"The process of designing an LPOE is a process-driven exercise focusing on moving vehicles from one point to another," says Robert Siegel, AIA, principal of New York–based Robert Siegel Architects. In addition, he says, "They’re very dynamic. CBP is tasked with responding to a variety of threats so the facilities have to be flexible in concept, design, and detail so that they can adapt without compromising security or diminishing the design intent of the building."

To design a new port in Calais, Siegel and project manager Eduardo Ramos, Intl. Assoc. AIA, hit the road, visiting 20 crossings along the northern border. Struck by the visual openness between Canada and the U.S., Siegel and Ramos focused on translating that into a new 106,000-square-foot port on a 50.3-acre site in an industrial district south of downtown Calais.

One main challenge was to protect the city of Calais’ aquifer and potable-water supply, so the site was graded to slope away from the aquifer. Several bioswales and retention ponds also were installed to manage stormwater and pavement runoff. The swales treat and filter over 90 percent of runoff from impervious surfaces on site, and the project’s best-management practices are capable of removing 80 percent of the runoff’s total suspended solids. The bioswales also serve as defensive barriers for the facility.

Working with the site’s natural topography, the team used a cut-and-fill strategy to reduce the amount of material brought in, and excavated glacially deposited granite for reuse. Playing with massing, the new facility, which opened in November 2009, is bifurcated into two volumes for noncommercial and commercial traffic, the design of which draws inspiration from boulders found in the landscape. The structures are linked by a glazed passageway, and two courtyards provide areas of respite for officers where granite boulders collected from the site take on new life as a dramatic visual element. The spaces also provide the ventilation system with fresh air uncontaminated by the exhaust fumes from traffic in front of the building. "The courtyard [at the officers’ entryway] is one of the most dramatic spaces of the site, but it’s also one of the most peaceful," Ramos says.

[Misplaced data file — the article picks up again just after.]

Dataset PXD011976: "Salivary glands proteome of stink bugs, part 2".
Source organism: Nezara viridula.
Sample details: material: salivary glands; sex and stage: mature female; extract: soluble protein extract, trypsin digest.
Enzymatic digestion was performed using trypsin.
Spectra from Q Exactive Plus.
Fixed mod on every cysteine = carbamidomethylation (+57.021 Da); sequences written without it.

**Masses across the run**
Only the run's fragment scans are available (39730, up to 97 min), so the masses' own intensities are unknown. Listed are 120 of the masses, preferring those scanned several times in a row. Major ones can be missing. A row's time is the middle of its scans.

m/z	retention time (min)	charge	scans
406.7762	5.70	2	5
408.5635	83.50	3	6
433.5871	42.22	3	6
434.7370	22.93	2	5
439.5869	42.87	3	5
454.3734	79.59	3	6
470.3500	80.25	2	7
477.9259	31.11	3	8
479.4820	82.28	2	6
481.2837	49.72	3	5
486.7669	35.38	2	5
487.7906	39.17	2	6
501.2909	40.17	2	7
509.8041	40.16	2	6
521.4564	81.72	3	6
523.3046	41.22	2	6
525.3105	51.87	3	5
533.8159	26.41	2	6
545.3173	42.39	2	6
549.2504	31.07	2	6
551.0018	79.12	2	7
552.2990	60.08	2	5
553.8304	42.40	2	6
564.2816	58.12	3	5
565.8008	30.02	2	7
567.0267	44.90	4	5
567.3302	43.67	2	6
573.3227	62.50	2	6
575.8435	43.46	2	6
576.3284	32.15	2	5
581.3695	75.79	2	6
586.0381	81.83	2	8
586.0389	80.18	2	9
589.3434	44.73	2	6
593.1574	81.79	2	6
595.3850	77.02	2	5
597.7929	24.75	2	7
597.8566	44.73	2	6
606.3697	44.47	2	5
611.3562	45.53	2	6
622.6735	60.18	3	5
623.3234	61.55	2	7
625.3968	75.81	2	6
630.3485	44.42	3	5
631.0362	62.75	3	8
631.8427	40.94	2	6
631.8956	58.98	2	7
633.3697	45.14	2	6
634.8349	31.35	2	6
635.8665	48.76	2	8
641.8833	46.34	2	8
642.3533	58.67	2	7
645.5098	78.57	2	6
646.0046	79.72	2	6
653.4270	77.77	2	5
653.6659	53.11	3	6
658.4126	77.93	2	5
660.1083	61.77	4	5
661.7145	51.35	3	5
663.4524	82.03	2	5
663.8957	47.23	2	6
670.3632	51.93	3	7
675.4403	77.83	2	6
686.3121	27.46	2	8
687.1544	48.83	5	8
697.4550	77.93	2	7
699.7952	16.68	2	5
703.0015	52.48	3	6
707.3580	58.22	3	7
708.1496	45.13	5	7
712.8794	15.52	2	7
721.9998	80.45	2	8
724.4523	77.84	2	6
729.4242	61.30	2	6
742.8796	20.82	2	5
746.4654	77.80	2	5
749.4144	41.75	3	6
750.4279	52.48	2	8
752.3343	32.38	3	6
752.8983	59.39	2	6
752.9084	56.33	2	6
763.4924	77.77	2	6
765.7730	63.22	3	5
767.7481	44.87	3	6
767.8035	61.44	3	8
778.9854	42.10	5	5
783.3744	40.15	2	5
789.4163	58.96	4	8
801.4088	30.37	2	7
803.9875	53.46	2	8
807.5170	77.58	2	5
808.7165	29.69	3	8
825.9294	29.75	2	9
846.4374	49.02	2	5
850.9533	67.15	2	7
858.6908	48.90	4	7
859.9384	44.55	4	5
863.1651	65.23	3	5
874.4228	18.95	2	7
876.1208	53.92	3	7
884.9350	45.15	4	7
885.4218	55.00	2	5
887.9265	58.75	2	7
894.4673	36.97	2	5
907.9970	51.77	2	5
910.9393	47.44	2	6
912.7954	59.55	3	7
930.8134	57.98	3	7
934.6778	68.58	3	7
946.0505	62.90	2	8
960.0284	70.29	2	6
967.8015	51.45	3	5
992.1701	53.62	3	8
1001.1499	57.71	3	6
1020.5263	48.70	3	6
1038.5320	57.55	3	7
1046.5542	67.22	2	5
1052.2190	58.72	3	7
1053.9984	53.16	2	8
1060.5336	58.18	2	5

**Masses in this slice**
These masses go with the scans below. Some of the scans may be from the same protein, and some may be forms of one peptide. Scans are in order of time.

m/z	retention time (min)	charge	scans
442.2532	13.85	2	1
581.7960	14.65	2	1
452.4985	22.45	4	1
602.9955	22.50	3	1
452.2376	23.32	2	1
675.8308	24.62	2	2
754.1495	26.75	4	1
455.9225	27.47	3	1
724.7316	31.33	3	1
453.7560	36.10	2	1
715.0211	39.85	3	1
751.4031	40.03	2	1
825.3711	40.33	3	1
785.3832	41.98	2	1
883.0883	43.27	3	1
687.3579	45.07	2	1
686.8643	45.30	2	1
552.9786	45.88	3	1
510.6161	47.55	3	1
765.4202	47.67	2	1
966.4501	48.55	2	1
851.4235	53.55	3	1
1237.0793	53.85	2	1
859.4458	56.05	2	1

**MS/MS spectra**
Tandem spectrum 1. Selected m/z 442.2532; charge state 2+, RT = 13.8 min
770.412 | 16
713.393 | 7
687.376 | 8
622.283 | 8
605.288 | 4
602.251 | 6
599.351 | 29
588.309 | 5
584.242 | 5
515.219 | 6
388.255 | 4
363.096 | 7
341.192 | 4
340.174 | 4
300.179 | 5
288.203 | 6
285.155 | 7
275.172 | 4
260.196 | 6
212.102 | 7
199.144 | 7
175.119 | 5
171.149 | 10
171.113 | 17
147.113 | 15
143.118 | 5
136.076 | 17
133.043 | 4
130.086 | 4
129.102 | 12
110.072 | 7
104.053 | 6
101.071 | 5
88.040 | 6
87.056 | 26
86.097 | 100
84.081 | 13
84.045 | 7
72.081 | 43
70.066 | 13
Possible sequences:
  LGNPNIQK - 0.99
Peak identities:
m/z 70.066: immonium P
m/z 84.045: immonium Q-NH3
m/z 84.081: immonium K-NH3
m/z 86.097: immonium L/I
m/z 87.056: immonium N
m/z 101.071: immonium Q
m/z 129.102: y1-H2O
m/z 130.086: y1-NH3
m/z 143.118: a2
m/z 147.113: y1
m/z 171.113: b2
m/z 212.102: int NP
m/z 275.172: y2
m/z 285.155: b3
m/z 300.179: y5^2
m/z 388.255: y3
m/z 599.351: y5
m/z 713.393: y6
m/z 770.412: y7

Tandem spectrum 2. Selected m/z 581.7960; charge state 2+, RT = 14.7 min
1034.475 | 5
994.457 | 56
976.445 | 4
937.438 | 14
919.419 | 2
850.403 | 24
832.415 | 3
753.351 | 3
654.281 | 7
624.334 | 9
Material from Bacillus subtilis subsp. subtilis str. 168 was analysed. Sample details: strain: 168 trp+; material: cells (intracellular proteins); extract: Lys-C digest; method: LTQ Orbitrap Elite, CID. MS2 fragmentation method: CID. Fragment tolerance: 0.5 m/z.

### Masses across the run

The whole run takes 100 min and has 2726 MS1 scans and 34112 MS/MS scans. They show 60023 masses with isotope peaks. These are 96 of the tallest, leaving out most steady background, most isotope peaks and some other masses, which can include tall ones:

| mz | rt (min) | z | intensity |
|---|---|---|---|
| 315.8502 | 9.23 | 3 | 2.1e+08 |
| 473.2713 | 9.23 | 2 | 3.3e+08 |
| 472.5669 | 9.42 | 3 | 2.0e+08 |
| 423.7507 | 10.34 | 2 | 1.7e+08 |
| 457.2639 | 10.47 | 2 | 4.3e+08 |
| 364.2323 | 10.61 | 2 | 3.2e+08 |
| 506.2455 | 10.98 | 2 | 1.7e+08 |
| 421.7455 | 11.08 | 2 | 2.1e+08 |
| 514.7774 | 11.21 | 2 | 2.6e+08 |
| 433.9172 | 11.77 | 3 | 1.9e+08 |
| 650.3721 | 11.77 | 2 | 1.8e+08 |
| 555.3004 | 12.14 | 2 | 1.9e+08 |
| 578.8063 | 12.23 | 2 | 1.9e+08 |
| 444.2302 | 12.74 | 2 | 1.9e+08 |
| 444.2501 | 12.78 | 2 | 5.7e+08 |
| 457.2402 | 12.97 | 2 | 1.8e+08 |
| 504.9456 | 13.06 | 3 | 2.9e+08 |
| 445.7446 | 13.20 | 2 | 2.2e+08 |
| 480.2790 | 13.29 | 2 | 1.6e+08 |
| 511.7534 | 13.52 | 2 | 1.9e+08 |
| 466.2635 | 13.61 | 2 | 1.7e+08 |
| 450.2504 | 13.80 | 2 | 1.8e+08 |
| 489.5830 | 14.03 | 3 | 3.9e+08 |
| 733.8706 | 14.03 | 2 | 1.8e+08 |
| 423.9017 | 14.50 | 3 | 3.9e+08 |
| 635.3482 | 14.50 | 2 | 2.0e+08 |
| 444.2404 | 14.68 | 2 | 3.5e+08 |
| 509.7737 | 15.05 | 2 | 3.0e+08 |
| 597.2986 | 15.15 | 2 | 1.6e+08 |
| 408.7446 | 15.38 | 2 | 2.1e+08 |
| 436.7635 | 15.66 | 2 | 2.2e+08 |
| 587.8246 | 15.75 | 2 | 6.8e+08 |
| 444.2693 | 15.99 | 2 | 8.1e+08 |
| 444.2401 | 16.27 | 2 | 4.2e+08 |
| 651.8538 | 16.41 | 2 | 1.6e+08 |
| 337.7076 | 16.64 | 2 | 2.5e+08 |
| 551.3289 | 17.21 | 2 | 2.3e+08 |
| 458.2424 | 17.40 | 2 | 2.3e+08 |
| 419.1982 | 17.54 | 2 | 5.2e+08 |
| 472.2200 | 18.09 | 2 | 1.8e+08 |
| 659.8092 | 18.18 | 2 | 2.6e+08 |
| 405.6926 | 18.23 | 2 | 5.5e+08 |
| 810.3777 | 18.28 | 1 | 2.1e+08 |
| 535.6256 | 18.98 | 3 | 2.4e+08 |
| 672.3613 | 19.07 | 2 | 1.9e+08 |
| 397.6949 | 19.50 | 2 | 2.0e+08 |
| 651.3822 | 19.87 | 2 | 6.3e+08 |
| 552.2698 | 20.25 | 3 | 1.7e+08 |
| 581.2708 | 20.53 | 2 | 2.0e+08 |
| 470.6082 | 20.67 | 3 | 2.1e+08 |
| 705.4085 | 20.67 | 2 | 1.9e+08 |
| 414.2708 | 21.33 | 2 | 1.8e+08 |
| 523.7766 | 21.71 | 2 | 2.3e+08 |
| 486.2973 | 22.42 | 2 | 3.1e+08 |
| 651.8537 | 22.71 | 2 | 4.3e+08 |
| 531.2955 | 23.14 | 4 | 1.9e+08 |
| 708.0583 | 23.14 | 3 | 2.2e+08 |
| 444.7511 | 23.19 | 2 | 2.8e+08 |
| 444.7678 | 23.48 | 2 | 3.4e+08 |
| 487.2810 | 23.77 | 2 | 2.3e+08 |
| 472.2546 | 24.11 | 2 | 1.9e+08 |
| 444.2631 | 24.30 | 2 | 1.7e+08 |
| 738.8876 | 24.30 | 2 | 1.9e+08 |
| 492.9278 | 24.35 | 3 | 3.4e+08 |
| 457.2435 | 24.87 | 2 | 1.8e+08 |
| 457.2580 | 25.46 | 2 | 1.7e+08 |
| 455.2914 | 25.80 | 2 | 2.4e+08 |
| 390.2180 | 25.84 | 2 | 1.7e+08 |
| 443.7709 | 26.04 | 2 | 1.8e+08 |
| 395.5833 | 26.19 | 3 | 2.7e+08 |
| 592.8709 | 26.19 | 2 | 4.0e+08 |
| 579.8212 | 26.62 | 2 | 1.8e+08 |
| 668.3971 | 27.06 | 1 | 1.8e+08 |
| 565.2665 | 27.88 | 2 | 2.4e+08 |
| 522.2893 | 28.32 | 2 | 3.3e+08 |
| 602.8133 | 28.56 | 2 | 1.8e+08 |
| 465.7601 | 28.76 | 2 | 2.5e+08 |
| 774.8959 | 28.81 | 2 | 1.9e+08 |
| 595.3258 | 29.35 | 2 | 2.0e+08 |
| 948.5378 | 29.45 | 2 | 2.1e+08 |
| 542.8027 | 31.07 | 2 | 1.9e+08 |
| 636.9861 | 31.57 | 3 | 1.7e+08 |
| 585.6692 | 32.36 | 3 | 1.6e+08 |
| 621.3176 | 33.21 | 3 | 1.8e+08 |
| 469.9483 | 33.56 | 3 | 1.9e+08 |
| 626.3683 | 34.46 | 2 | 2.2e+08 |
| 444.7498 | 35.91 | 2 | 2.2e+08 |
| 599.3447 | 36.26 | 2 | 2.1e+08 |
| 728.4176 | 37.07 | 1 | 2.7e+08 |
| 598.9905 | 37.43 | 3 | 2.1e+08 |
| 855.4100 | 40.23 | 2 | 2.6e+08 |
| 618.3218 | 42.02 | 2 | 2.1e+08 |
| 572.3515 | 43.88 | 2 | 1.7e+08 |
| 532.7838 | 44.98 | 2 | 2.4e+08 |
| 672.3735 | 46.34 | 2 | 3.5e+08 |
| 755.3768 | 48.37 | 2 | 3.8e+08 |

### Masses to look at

From afar, the structure looks like stone, but its façade is actually an expanded aluminum-mesh screen composed of 10-foot-tall-by-40-inch-wide panels folded around an aluminum frame that was easier on the project budget, uses less materials, helps filter daylight, and provides unobstructed sight lines for CBP officers while obscuring views into the structure to maintain privacy. Other elements contributing to the facility’s LEED Gold certification include white cool roofs; underground parking for officers, which reduces the site’s paved area, and, in turn, its heat-island effect; low-VOC and recycled materials in the interiors; water-efficient fixtures in the bathrooms and kitchens that reduce potable-water consumption by more than 40 percent over conventional plumbing; and efficient lighting fixtures. According to Robert Siegel Architects’ LEED documentation, the port saves 17.9 percent total energy using the ASHRAE 90.1-2004 Appendix G methodology.